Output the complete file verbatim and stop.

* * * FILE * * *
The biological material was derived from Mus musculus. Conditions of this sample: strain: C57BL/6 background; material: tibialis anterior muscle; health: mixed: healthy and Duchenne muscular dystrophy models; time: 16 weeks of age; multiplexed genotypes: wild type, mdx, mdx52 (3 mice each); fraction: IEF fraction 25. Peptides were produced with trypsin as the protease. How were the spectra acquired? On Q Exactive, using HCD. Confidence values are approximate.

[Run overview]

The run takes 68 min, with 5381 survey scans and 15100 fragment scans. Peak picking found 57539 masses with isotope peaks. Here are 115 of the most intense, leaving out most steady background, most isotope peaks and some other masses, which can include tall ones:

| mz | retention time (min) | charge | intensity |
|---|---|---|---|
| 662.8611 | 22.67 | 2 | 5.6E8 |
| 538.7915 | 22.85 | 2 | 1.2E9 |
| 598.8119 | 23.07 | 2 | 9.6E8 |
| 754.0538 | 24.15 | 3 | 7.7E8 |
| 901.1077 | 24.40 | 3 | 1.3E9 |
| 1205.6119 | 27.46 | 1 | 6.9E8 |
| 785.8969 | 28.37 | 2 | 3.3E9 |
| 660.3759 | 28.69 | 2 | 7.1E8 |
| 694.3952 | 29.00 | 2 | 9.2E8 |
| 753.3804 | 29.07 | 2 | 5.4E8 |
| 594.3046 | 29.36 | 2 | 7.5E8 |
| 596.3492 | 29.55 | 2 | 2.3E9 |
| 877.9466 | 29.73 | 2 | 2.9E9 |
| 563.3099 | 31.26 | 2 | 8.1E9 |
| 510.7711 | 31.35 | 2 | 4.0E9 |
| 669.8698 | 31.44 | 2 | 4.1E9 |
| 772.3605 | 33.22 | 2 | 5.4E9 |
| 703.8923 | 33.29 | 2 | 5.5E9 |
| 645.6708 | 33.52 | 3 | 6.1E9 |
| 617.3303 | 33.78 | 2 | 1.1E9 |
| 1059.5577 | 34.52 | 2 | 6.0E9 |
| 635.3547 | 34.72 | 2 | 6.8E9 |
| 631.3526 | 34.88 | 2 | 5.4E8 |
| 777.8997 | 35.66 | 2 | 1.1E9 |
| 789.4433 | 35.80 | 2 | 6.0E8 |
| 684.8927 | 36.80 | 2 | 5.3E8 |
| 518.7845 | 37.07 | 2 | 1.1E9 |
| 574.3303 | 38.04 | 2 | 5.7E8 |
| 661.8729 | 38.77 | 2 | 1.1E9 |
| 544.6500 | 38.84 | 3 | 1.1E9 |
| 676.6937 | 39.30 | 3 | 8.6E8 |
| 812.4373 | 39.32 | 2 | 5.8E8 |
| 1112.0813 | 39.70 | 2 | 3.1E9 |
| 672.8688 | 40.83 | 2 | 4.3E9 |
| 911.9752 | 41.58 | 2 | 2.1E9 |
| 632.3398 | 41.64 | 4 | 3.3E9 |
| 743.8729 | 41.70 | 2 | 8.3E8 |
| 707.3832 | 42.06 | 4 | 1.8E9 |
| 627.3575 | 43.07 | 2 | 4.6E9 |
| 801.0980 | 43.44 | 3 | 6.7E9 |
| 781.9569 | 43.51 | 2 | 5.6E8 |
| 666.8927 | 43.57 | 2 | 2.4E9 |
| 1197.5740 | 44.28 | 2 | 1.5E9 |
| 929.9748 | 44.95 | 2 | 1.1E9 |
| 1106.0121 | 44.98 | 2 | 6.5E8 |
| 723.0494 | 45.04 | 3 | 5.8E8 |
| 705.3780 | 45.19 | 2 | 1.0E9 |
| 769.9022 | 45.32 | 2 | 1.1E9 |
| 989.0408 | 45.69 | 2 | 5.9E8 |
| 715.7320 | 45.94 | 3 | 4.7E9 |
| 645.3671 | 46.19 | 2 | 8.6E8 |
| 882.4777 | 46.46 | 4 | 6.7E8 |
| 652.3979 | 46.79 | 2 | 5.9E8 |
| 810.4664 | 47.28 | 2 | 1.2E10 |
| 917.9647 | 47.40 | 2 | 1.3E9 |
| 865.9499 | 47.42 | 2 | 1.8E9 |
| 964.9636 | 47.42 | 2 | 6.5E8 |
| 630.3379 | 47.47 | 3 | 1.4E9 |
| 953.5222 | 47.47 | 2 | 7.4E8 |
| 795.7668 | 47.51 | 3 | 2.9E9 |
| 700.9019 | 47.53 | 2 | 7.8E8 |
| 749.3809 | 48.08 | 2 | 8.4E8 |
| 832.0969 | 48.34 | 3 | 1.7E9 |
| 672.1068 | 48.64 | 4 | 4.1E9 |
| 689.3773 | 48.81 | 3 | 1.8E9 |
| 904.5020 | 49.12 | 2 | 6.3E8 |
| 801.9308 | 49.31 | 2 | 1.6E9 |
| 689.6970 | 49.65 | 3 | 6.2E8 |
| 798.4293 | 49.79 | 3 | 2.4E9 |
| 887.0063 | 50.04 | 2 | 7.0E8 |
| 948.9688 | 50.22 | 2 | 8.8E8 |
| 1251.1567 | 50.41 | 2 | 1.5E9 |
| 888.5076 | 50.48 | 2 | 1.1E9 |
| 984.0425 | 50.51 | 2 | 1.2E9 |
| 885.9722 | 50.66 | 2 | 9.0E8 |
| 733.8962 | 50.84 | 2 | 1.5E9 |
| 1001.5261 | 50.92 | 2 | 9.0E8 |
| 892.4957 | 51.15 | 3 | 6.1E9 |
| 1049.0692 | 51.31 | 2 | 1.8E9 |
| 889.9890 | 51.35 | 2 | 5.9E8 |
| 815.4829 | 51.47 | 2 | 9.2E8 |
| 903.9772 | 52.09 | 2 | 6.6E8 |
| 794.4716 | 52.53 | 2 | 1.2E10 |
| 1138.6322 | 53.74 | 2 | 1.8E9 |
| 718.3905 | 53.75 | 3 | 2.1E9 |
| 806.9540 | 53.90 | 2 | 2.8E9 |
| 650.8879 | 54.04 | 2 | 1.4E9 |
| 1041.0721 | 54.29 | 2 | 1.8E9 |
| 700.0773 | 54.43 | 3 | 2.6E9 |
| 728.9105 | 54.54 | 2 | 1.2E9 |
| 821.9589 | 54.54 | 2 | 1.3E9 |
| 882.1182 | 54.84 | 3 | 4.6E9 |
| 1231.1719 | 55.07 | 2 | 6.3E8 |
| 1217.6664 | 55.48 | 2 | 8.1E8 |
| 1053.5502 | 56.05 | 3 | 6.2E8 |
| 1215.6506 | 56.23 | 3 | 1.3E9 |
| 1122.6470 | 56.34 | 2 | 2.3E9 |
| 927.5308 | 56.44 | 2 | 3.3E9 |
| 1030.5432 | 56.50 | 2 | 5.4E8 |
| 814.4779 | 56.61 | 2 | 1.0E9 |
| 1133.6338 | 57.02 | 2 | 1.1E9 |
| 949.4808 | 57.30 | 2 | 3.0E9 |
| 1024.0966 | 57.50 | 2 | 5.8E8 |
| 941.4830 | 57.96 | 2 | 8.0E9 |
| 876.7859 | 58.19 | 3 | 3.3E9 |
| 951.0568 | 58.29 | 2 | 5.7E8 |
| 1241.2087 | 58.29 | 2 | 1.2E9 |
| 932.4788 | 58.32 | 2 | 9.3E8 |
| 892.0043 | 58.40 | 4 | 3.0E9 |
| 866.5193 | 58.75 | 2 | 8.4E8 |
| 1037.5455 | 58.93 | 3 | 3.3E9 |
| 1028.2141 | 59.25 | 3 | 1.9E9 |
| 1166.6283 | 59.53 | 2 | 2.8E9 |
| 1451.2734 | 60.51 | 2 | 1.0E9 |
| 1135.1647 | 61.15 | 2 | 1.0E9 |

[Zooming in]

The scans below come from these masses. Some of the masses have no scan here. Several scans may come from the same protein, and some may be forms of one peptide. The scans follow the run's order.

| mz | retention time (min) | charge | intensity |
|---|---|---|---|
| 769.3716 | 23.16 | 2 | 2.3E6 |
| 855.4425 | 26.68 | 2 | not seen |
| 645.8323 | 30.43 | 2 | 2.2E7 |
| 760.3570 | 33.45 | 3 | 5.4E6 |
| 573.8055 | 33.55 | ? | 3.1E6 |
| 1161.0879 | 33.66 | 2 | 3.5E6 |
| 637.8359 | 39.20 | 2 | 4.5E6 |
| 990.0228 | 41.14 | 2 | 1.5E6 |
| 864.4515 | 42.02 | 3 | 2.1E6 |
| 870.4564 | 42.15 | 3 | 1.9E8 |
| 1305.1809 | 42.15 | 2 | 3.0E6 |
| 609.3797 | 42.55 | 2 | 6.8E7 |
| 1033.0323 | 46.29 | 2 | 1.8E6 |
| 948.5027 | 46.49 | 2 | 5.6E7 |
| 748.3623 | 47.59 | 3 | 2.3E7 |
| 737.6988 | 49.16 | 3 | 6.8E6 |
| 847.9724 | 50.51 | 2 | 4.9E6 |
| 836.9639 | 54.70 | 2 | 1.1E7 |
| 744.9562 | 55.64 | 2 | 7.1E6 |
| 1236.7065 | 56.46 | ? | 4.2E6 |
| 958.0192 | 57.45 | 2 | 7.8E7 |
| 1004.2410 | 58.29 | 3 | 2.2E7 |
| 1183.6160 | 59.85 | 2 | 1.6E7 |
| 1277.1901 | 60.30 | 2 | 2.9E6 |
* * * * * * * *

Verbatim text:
The biological material was derived from Mus musculus. Conditions of this sample: strain: C57BL/6 background; material: tibialis anterior muscle; health: mixed: healthy and Duchenne muscular dystrophy models; time: 16 weeks of age; multiplexed genotypes: wild type, mdx, mdx52 (3 mice each); fraction: IEF fraction 25. Peptides were produced with trypsin as the protease. How were the spectra acquired? On Q Exactive, using HCD. Confidence values are approximate.

[Run overview]

The run takes 68 min, with 5381 survey scans and 15100 fragment scans. Peak picking found 57539 masses with isotope peaks. Here are 115 of the most intense, leaving out most steady background, most isotope peaks and some other masses, which can include tall ones:

| mz | retention time (min) | charge | intensity |
|---|---|---|---|
| 662.8611 | 22.67 | 2 | 5.6E8 |
| 538.7915 | 22.85 | 2 | 1.2E9 |
| 598.8119 | 23.07 | 2 | 9.6E8 |
| 754.0538 | 24.15 | 3 | 7.7E8 |
| 901.1077 | 24.40 | 3 | 1.3E9 |
| 1205.6119 | 27.46 | 1 | 6.9E8 |
| 785.8969 | 28.37 | 2 | 3.3E9 |
| 660.3759 | 28.69 | 2 | 7.1E8 |
| 694.3952 | 29.00 | 2 | 9.2E8 |
| 753.3804 | 29.07 | 2 | 5.4E8 |
| 594.3046 | 29.36 | 2 | 7.5E8 |
| 596.3492 | 29.55 | 2 | 2.3E9 |
| 877.9466 | 29.73 | 2 | 2.9E9 |
| 563.3099 | 31.26 | 2 | 8.1E9 |
| 510.7711 | 31.35 | 2 | 4.0E9 |
| 669.8698 | 31.44 | 2 | 4.1E9 |
| 772.3605 | 33.22 | 2 | 5.4E9 |
| 703.8923 | 33.29 | 2 | 5.5E9 |
| 645.6708 | 33.52 | 3 | 6.1E9 |
| 617.3303 | 33.78 | 2 | 1.1E9 |
| 1059.5577 | 34.52 | 2 | 6.0E9 |
| 635.3547 | 34.72 | 2 | 6.8E9 |
| 631.3526 | 34.88 | 2 | 5.4E8 |
| 777.8997 | 35.66 | 2 | 1.1E9 |
| 789.4433 | 35.80 | 2 | 6.0E8 |
| 684.8927 | 36.80 | 2 | 5.3E8 |
| 518.7845 | 37.07 | 2 | 1.1E9 |
| 574.3303 | 38.04 | 2 | 5.7E8 |
| 661.8729 | 38.77 | 2 | 1.1E9 |
| 544.6500 | 38.84 | 3 | 1.1E9 |
| 676.6937 | 39.30 | 3 | 8.6E8 |
| 812.4373 | 39.32 | 2 | 5.8E8 |
| 1112.0813 | 39.70 | 2 | 3.1E9 |
| 672.8688 | 40.83 | 2 | 4.3E9 |
| 911.9752 | 41.58 | 2 | 2.1E9 |
| 632.3398 | 41.64 | 4 | 3.3E9 |
| 743.8729 | 41.70 | 2 | 8.3E8 |
| 707.3832 | 42.06 | 4 | 1.8E9 |
| 627.3575 | 43.07 | 2 | 4.6E9 |
| 801.0980 | 43.44 | 3 | 6.7E9 |
| 781.9569 | 43.51 | 2 | 5.6E8 |
| 666.8927 | 43.57 | 2 | 2.4E9 |
| 1197.5740 | 44.28 | 2 | 1.5E9 |
| 929.9748 | 44.95 | 2 | 1.1E9 |
| 1106.0121 | 44.98 | 2 | 6.5E8 |
| 723.0494 | 45.04 | 3 | 5.8E8 |
| 705.3780 | 45.19 | 2 | 1.0E9 |
| 769.9022 | 45.32 | 2 | 1.1E9 |
| 989.0408 | 45.69 | 2 | 5.9E8 |
| 715.7320 | 45.94 | 3 | 4.7E9 |
| 645.3671 | 46.19 | 2 | 8.6E8 |
| 882.4777 | 46.46 | 4 | 6.7E8 |
| 652.3979 | 46.79 | 2 | 5.9E8 |
| 810.4664 | 47.28 | 2 | 1.2E10 |
| 917.9647 | 47.40 | 2 | 1.3E9 |
| 865.9499 | 47.42 | 2 | 1.8E9 |
| 964.9636 | 47.42 | 2 | 6.5E8 |
| 630.3379 | 47.47 | 3 | 1.4E9 |
| 953.5222 | 47.47 | 2 | 7.4E8 |
| 795.7668 | 47.51 | 3 | 2.9E9 |
| 700.9019 | 47.53 | 2 | 7.8E8 |
| 749.3809 | 48.08 | 2 | 8.4E8 |
| 832.0969 | 48.34 | 3 | 1.7E9 |
| 672.1068 | 48.64 | 4 | 4.1E9 |
| 689.3773 | 48.81 | 3 | 1.8E9 |
| 904.5020 | 49.12 | 2 | 6.3E8 |
| 801.9308 | 49.31 | 2 | 1.6E9 |
| 689.6970 | 49.65 | 3 | 6.2E8 |
| 798.4293 | 49.79 | 3 | 2.4E9 |
| 887.0063 | 50.04 | 2 | 7.0E8 |
| 948.9688 | 50.22 | 2 | 8.8E8 |
| 1251.1567 | 50.41 | 2 | 1.5E9 |
| 888.5076 | 50.48 | 2 | 1.1E9 |
| 984.0425 | 50.51 | 2 | 1.2E9 |
| 885.9722 | 50.66 | 2 | 9.0E8 |
| 733.8962 | 50.84 | 2 | 1.5E9 |
| 1001.5261 | 50.92 | 2 | 9.0E8 |
| 892.4957 | 51.15 | 3 | 6.1E9 |
| 1049.0692 | 51.31 | 2 | 1.8E9 |
| 889.9890 | 51.35 | 2 | 5.9E8 |
| 815.4829 | 51.47 | 2 | 9.2E8 |
| 903.9772 | 52.09 | 2 | 6.6E8 |
| 794.4716 | 52.53 | 2 | 1.2E10 |
| 1138.6322 | 53.74 | 2 | 1.8E9 |
| 718.3905 | 53.75 | 3 | 2.1E9 |
| 806.9540 | 53.90 | 2 | 2.8E9 |
| 650.8879 | 54.04 | 2 | 1.4E9 |
| 1041.0721 | 54.29 | 2 | 1.8E9 |
| 700.0773 | 54.43 | 3 | 2.6E9 |
| 728.9105 | 54.54 | 2 | 1.2E9 |
| 821.9589 | 54.54 | 2 | 1.3E9 |
| 882.1182 | 54.84 | 3 | 4.6E9 |
| 1231.1719 | 55.07 | 2 | 6.3E8 |
| 1217.6664 | 55.48 | 2 | 8.1E8 |
| 1053.5502 | 56.05 | 3 | 6.2E8 |
| 1215.6506 | 56.23 | 3 | 1.3E9 |
| 1122.6470 | 56.34 | 2 | 2.3E9 |
| 927.5308 | 56.44 | 2 | 3.3E9 |
| 1030.5432 | 56.50 | 2 | 5.4E8 |
| 814.4779 | 56.61 | 2 | 1.0E9 |
| 1133.6338 | 57.02 | 2 | 1.1E9 |
| 949.4808 | 57.30 | 2 | 3.0E9 |
| 1024.0966 | 57.50 | 2 | 5.8E8 |
| 941.4830 | 57.96 | 2 | 8.0E9 |
| 876.7859 | 58.19 | 3 | 3.3E9 |
| 951.0568 | 58.29 | 2 | 5.7E8 |
| 1241.2087 | 58.29 | 2 | 1.2E9 |
| 932.4788 | 58.32 | 2 | 9.3E8 |
| 892.0043 | 58.40 | 4 | 3.0E9 |
| 866.5193 | 58.75 | 2 | 8.4E8 |
| 1037.5455 | 58.93 | 3 | 3.3E9 |
| 1028.2141 | 59.25 | 3 | 1.9E9 |
| 1166.6283 | 59.53 | 2 | 2.8E9 |
| 1451.2734 | 60.51 | 2 | 1.0E9 |
| 1135.1647 | 61.15 | 2 | 1.0E9 |

[Zooming in]

The scans below come from these masses. Some of the masses have no scan here. Several scans may come from the same protein, and some may be forms of one peptide. The scans follow the run's order.

| mz | retention time (min) | charge | intensity |
|---|---|---|---|
| 769.3716 | 23.16 | 2 | 2.3E6 |
| 855.4425 | 26.68 | 2 | not seen |
| 645.8323 | 30.43 | 2 | 2.2E7 |
| 760.3570 | 33.45 | 3 | 5.4E6 |
| 573.8055 | 33.55 | ? | 3.1E6 |
| 1161.0879 | 33.66 | 2 | 3.5E6 |
| 637.8359 | 39.20 | 2 | 4.5E6 |
| 990.0228 | 41.14 | 2 | 1.5E6 |
| 864.4515 | 42.02 | 3 | 2.1E6 |
| 870.4564 | 42.15 | 3 | 1.9E8 |
| 1305.1809 | 42.15 | 2 | 3.0E6 |
| 609.3797 | 42.55 | 2 | 6.8E7 |
| 1033.0323 | 46.29 | 2 | 1.8E6 |
| 948.5027 | 46.49 | 2 | 5.6E7 |
| 748.3623 | 47.59 | 3 | 2.3E7 |
| 737.6988 | 49.16 | 3 | 6.8E6 |
| 847.9724 | 50.51 | 2 | 4.9E6 |
| 836.9639 | 54.70 | 2 | 1.1E7 |
| 744.9562 | 55.64 | 2 | 7.1E6 |
| 1236.7065 | 56.46 | ? | 4.2E6 |
| 958.0192 | 57.45 | 2 | 7.8E7 |
| 1004.2410 | 58.29 | 3 | 2.2E7 |
| 1183.6160 | 59.85 | 2 | 1.6E7 |
| 1277.1901 | 60.30 | 2 | 2.9E6 |